Without doing this, you’ll now be in a 1,200 calorie surplus for the following week and it would be beneficial to reduce this as much as possible. The drastic route would be to try and eliminate this the following day through fasting.
This has pros and cons but is difficult to do both mentally and because you’ll have severe cravings the day after a cheat day. Therefore, the following day, try to have a low-calorie diet high in vegetables and protein.
This will help with satiety, fullness, cravings, and also reduce the calorie surplus that you’ve consumed. You don’t need to wipe it out completely but over the space of the week, try to reduce this theoretical 1,200 calorie surplus in order to minimize any long-term impact from a cheat day.
4. Do Some Low-Intensity Exercise
You might think the logical step to recovering from a cheat day is to burn as many calories as possible and undo the damage from the day before. This could however be more damaging to your recovery.
An intense cheat day will likely leave a toll on your digestive system, blood sugar levels, and hormonal balance. These factors will be a stressor for your body so while trying to recover from them and letting your body get back to a natural, balanced state, the last thing you want to do is add additional stressors.
Intense exercise may burn some additional calories from a cheat day and help with weight management but it won’t help your recovery and will in fact make it worse.
There will be a greater demand on blood glucose when training with HIIT or weights and fatigue/digestion will also be impacted.
To combat this, do some light exercise the following day like walking, jogging, or a moderate lifting session to stimulate your body, kickstart the fat burning process, and generally just get active… but don’t overdo it.
How Long Does It Take To Recover From a Cheat Day?
The length of time that it takes to recover from a cheat day depends on the impact the cheat day has had, i.e. how badly did you get carried away?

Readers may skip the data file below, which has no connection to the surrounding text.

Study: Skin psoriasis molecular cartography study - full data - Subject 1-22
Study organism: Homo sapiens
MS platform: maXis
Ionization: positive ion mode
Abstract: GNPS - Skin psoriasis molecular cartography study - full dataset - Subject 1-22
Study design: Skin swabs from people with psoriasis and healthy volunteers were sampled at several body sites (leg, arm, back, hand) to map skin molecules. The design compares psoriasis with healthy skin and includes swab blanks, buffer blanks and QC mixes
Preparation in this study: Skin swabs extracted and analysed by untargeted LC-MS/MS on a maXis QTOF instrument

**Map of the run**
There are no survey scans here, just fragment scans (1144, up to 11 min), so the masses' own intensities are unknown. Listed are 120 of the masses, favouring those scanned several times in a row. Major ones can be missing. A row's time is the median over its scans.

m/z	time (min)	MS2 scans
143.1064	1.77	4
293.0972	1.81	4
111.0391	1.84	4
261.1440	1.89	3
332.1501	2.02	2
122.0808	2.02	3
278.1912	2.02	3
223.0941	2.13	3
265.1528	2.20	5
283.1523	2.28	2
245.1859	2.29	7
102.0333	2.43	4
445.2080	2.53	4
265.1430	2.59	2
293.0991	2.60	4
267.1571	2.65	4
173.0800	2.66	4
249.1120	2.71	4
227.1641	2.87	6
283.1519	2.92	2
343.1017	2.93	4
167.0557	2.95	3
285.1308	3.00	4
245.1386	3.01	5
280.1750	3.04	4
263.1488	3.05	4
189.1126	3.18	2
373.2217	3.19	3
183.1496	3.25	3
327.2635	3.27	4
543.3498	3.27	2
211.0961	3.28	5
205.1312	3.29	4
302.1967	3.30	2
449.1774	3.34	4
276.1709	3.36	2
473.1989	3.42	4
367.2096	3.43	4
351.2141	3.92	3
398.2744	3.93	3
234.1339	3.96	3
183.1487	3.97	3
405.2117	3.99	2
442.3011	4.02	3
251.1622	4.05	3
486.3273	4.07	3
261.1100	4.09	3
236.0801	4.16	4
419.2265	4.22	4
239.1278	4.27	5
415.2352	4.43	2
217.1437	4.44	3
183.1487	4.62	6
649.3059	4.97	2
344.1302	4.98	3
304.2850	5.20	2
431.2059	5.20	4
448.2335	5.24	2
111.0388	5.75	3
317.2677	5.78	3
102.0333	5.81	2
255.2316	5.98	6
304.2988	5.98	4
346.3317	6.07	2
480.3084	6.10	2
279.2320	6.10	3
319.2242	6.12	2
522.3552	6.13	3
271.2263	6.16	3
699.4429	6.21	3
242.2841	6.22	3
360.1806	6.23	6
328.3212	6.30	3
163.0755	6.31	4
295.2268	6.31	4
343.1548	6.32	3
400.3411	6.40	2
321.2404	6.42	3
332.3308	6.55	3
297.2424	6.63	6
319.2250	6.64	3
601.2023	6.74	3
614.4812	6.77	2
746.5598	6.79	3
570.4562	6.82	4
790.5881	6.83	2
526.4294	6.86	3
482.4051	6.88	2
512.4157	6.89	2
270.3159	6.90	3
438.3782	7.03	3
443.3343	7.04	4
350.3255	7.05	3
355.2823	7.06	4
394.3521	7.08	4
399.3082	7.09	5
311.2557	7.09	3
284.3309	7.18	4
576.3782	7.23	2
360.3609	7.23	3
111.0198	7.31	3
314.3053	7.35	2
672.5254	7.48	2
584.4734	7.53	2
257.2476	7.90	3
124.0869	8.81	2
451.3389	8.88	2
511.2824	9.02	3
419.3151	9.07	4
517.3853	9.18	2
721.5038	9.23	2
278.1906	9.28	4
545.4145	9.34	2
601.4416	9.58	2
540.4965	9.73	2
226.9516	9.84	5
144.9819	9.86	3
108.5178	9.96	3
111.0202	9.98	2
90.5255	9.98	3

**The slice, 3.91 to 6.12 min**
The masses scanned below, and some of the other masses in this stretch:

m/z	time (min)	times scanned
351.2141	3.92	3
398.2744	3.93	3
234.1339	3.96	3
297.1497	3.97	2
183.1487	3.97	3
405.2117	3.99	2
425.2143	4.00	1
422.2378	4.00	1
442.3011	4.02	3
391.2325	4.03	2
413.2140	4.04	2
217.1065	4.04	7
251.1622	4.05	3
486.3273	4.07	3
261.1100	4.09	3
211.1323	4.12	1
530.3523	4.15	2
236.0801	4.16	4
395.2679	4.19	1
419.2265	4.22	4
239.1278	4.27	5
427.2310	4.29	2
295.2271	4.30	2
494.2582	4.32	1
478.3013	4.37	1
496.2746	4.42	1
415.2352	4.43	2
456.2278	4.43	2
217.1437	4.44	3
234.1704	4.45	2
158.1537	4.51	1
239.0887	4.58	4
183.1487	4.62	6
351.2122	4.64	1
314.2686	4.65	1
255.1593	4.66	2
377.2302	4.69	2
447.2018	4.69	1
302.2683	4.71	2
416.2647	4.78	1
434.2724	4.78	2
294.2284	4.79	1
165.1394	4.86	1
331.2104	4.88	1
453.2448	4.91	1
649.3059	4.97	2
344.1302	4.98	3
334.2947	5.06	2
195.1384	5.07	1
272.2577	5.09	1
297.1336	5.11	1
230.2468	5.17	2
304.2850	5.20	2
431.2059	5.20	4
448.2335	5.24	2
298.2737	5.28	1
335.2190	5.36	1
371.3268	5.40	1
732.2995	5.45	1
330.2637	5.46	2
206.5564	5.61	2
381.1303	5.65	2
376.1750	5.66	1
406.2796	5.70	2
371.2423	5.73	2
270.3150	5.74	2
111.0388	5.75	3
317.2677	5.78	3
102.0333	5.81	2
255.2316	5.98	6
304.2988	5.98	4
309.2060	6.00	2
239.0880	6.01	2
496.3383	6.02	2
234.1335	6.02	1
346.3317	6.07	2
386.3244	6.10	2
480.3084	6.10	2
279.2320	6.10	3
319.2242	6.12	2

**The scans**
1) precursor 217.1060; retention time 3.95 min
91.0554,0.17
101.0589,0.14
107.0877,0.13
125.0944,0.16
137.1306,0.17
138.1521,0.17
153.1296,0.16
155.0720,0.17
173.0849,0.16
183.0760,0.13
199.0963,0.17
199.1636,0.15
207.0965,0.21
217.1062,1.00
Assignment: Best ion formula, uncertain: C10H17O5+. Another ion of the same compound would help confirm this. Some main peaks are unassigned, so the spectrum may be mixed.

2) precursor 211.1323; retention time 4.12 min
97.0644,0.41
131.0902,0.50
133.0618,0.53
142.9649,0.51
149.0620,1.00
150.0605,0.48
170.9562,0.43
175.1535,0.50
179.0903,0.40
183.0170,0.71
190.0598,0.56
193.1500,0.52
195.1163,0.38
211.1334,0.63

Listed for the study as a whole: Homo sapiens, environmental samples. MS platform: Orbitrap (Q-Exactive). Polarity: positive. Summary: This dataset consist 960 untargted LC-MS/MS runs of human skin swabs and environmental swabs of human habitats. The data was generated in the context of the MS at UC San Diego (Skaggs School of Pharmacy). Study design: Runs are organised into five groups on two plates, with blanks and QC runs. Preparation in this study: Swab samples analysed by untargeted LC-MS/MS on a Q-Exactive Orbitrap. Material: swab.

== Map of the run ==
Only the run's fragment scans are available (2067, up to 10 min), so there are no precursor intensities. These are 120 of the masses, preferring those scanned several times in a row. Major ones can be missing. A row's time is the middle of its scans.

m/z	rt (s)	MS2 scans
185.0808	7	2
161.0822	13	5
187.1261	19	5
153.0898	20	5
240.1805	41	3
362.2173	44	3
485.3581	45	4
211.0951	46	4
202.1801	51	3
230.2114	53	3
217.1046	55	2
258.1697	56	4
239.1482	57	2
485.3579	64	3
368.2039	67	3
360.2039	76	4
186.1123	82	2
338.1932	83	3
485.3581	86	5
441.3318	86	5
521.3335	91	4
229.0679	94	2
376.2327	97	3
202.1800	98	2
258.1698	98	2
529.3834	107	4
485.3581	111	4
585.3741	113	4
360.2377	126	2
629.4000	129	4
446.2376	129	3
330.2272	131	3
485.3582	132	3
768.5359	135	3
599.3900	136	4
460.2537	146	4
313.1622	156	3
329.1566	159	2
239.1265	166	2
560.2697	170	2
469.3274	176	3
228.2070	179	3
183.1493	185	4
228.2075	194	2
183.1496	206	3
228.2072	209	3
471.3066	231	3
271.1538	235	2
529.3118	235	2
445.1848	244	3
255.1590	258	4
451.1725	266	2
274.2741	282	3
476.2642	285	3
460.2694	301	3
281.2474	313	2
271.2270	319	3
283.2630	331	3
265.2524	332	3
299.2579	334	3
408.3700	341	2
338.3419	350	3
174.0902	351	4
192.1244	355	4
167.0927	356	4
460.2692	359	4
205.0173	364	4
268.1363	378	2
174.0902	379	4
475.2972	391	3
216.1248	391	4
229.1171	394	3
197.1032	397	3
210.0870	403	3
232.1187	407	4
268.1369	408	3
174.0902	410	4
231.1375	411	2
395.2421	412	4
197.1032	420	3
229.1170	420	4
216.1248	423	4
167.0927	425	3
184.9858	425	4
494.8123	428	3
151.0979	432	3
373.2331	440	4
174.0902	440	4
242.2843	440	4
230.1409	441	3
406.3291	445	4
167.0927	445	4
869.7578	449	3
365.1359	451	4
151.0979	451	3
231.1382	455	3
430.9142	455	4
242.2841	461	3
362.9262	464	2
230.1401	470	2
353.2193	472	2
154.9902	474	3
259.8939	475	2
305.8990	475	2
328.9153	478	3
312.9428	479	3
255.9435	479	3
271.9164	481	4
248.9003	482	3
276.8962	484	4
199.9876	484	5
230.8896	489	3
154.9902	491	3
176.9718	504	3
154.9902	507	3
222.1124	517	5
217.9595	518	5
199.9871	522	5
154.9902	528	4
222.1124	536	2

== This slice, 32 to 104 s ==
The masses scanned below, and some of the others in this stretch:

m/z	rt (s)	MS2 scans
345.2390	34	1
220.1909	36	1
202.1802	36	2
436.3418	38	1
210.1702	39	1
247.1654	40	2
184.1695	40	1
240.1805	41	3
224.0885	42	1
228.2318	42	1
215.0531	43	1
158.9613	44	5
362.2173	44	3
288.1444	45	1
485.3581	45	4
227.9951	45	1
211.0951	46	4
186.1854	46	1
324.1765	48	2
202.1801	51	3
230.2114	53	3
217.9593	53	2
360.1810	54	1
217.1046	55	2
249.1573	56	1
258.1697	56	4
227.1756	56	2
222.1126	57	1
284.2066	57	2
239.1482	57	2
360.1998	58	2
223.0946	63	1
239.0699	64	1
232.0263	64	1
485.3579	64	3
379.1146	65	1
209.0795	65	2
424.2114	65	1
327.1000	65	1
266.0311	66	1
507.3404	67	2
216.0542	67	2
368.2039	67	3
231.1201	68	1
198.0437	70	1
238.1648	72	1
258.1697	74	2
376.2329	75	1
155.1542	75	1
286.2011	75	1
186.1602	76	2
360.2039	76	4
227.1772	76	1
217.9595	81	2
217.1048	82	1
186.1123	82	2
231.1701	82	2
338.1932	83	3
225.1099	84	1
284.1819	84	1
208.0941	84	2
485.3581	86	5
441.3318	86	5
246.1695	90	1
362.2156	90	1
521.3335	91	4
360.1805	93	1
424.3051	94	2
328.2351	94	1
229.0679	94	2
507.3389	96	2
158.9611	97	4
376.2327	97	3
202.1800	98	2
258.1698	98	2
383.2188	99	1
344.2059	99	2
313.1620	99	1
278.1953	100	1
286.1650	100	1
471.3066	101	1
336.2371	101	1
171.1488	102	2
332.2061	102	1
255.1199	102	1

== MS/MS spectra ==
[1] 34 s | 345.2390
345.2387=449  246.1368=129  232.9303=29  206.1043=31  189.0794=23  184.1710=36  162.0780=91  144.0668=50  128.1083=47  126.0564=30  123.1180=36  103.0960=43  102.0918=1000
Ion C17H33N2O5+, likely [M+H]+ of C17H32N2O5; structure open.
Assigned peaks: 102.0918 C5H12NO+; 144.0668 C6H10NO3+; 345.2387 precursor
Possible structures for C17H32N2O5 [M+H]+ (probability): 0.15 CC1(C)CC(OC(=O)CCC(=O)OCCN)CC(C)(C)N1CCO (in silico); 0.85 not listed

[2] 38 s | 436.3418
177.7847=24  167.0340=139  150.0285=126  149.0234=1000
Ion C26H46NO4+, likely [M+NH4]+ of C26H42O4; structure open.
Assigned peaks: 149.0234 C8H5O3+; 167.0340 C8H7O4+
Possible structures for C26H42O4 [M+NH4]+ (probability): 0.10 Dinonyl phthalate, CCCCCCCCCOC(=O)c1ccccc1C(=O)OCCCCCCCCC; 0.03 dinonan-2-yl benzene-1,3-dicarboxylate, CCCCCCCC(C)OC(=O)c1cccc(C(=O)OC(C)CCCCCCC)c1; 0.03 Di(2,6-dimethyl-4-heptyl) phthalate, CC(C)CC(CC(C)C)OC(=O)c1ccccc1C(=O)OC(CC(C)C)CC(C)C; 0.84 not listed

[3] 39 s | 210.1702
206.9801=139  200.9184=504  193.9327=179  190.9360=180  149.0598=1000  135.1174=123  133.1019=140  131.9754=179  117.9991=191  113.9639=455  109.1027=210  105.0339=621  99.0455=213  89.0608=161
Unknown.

In terms of the psychological impact of a cheat day, it could take you 2-3 days to recover mentally. In terms of the physical impact, it could take 2-3 days to recover physiologically. Therefore, on average it could take 2-3 days to fully recover from a cheat day.
Let’s look at each point in isolation quickly.
Mentally, you could be over a cheat day instantly, or it could weigh heavily on your mind due to guilt or the craving to have more cheat days. Dieting isn’t easy and a cheat day more often than not won’t help you mentally.
They can provide a good break from a diet and some people can have a cheat meal and be satisfied and get back on track. Unfortunately, the majority of people feel guilt from a cheat day and find it hard to recover. That’s why it’s so important to get back into a routine/habit as soon as possible.
Physiologically, it can definitely be trickier to recover from as it will depend entirely on what you eat. I think it’s accepted that most people will have the standard cheat meals which are very high in sugar, salt, and trans fats.
As a result, it will take 1-2 days to flush the toxins out of your system and let your blood sugar levels stabilize. 24-48 hours is a realistic timeframe to expect hunger pangs and cravings to alleviate. Something that could take longer though is the water weight gained.
As mentioned earlier, the more carbs you consume on a cheat day the more water you’ll retain. It could take anywhere from 1 day to a week in order to drop this water weight and that will depend on the diet you follow over the following days and your exercise routine.
What I would say is don’t worry about the water weight. It’s temporary and you shouldn’t be in a rush to just lose this.
Cheat days really can be beneficial for diet adherence and long-term dieting progress but only if done correctly. To be honest, most people take a cheat day way too far and end up binge eating. This leads to a range of issues including:
- Short-term weight gain
- Blood sugar levels fluctuate
- Increased cravings (leading to more cheat days)
- Quitting a diet altogether
As you can see, these are not ideal scenarios but much like you can’t get your dream body after one day of dieting and exercising, one cheat day can’t ruin your progress and physique.
Most of the negatives from a cheat day can be managed and it isn’t too difficult to recover from a cheat day. To successfully recover from a cheat day, drink plenty of water, have a low-calorie day, do some low-intensity exercise, and most importantly don’t worry about the cheat day.
Get back on plan as soon as possible and you will continue to see results. A temporary gain in weight (mostly through water retention) is not worth quitting your diet and training goals over. Don’t feel guilty about it, just get back on track.